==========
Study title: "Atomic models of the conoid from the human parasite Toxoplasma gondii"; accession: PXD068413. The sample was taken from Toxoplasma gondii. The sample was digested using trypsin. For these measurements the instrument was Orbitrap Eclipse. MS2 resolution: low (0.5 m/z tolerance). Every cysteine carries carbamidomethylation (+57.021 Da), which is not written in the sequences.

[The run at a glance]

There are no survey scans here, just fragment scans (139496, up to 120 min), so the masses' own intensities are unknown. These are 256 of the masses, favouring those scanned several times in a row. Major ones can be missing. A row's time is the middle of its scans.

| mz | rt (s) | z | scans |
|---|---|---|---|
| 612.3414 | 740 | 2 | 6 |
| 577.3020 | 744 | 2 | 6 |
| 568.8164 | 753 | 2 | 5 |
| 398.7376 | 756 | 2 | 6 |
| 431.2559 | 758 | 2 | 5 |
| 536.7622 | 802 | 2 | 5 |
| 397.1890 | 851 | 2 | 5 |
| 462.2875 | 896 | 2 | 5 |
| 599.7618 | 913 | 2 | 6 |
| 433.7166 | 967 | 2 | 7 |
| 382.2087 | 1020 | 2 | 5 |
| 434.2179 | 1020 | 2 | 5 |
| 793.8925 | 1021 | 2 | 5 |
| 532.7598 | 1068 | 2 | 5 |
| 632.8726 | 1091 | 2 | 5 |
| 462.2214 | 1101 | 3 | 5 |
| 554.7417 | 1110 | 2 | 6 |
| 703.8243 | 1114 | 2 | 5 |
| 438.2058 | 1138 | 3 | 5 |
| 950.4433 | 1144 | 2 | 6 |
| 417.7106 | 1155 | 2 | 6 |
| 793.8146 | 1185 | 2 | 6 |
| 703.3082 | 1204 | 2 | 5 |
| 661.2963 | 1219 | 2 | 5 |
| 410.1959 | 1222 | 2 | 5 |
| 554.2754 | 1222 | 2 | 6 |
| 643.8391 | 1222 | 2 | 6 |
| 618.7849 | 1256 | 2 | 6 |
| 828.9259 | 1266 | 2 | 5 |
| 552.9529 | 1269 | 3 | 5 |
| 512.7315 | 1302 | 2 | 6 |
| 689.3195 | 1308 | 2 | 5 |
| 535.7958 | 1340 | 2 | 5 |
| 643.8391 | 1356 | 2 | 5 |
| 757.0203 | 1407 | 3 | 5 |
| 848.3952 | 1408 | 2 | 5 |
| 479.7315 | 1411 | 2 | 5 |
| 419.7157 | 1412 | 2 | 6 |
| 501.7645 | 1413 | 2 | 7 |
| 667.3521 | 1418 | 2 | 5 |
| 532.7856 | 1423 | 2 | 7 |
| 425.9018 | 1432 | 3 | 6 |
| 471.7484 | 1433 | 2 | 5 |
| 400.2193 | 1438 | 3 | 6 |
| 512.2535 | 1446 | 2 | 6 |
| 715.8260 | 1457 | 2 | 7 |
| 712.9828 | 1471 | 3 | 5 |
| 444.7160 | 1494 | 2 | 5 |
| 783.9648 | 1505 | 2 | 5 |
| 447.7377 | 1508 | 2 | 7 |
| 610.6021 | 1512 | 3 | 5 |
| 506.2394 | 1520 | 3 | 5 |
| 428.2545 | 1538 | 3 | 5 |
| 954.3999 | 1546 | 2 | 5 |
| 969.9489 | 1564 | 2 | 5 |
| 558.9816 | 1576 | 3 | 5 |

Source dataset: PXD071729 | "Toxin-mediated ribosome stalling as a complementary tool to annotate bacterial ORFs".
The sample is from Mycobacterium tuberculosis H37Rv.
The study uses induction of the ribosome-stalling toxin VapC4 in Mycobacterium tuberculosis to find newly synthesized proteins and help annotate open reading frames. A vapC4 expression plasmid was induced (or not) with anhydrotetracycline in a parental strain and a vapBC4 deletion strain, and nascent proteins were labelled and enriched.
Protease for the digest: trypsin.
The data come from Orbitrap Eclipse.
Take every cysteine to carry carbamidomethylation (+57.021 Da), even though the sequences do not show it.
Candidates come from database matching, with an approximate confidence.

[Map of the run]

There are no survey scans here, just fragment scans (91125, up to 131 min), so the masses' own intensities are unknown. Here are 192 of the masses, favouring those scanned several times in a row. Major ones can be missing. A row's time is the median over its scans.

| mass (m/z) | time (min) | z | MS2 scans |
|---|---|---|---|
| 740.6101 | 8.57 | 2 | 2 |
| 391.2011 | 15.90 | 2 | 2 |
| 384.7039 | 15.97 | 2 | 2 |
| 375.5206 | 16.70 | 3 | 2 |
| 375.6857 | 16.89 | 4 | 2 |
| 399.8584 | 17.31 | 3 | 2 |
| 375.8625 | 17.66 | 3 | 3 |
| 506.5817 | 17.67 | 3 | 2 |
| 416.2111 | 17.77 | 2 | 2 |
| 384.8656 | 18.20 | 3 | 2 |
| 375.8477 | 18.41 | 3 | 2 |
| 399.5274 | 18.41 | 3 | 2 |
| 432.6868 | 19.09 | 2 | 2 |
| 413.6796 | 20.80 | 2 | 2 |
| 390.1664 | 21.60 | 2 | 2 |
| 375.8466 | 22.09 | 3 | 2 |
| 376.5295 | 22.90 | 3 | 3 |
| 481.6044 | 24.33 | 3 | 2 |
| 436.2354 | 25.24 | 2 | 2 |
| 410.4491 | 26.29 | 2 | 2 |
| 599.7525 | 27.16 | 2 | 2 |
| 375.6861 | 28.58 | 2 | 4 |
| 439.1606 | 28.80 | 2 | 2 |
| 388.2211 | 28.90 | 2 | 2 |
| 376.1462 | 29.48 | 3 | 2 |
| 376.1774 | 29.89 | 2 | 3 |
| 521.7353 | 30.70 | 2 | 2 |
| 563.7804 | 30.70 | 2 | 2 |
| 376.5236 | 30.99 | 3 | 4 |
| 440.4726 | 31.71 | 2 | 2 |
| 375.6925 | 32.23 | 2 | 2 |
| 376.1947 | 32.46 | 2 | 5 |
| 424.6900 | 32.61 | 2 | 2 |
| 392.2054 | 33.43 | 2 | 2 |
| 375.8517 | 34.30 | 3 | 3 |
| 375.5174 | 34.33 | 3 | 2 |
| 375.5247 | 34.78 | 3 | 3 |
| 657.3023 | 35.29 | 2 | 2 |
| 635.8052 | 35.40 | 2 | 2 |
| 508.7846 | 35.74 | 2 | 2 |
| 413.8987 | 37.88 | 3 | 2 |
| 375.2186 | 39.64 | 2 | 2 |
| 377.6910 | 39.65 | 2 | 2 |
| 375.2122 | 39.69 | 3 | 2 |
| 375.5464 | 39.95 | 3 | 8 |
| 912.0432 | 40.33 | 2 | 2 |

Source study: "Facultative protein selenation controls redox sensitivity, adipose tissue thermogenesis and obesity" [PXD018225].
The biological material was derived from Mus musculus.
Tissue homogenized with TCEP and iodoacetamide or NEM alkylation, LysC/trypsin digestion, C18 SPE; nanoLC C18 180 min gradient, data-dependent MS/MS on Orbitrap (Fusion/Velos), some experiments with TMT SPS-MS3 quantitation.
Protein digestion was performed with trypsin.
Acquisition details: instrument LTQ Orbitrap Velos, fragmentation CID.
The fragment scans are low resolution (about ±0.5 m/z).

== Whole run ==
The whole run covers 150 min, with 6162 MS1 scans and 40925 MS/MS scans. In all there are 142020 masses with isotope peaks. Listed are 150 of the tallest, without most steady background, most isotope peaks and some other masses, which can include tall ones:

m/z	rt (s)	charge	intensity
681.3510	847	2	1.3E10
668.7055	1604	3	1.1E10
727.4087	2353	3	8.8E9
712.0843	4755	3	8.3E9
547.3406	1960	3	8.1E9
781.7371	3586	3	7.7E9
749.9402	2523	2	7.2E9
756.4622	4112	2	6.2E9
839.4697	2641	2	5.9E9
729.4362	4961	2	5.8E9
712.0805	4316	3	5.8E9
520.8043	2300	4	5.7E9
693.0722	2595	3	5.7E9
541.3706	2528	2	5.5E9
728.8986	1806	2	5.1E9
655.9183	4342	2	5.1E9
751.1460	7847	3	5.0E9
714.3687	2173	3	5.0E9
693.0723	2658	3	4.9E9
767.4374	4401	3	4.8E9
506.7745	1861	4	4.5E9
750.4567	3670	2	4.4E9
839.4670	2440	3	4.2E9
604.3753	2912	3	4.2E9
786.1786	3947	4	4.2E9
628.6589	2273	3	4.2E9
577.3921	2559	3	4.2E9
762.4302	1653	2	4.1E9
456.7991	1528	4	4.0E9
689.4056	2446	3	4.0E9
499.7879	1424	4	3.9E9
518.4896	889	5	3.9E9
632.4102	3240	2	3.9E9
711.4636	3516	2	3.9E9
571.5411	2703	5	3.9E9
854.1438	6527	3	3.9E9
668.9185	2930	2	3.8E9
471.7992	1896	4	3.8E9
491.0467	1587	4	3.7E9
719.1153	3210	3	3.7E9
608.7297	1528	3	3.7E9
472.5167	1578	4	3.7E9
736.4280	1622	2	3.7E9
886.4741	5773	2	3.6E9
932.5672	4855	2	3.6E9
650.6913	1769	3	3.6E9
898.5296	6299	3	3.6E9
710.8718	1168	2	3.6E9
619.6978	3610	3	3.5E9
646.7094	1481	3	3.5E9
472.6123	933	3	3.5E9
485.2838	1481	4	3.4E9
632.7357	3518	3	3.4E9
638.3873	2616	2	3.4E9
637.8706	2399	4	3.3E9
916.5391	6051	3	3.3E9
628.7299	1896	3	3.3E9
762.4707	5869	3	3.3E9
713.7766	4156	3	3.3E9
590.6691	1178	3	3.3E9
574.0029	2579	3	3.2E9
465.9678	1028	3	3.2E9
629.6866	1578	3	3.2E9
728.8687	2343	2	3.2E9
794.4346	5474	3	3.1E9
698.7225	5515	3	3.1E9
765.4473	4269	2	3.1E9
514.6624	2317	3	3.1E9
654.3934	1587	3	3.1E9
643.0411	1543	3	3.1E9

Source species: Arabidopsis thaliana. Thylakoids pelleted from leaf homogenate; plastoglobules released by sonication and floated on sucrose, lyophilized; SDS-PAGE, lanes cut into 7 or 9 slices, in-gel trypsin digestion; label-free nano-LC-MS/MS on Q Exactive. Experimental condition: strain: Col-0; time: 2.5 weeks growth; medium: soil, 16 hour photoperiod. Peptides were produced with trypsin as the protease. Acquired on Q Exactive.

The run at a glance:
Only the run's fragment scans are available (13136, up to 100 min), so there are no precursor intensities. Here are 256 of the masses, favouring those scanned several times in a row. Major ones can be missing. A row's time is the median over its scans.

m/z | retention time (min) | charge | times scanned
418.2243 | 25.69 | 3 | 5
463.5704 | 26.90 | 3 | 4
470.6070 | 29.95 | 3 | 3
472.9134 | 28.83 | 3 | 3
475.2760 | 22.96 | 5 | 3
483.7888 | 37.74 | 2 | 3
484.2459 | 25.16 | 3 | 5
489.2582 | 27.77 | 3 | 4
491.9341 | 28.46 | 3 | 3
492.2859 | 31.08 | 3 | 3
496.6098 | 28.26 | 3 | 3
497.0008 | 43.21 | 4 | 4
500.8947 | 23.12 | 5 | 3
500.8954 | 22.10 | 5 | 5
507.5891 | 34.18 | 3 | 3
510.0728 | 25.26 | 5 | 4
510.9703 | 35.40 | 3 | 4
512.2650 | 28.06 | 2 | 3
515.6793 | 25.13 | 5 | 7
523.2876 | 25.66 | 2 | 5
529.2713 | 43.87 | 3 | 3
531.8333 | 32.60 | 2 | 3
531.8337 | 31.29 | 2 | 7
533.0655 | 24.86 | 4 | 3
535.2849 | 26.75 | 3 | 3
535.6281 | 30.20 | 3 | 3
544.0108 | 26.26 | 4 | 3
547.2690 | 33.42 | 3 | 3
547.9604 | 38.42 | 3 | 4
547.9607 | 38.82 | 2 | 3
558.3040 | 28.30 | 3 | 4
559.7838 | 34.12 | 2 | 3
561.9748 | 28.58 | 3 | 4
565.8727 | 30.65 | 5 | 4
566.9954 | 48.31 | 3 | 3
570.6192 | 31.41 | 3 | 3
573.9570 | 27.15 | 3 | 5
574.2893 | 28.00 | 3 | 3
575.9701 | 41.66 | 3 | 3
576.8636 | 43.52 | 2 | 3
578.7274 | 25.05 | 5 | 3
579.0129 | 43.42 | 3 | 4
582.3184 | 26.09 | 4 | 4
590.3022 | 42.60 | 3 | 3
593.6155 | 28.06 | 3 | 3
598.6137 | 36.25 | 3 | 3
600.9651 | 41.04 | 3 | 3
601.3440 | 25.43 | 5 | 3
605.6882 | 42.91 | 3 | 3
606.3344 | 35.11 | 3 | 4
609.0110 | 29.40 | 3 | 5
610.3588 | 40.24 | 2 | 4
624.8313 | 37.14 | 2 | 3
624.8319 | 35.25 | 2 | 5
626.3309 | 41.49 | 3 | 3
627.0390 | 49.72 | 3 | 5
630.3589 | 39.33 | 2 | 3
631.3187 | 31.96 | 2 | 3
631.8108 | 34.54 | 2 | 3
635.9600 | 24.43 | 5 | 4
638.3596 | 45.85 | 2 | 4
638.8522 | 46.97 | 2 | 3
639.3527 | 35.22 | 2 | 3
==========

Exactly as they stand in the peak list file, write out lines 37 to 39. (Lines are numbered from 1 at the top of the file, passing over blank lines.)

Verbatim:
| 689.3195 | 1308 | 2 | 5 |
| 535.7958 | 1340 | 2 | 5 |
| 643.8391 | 1356 | 2 | 5 |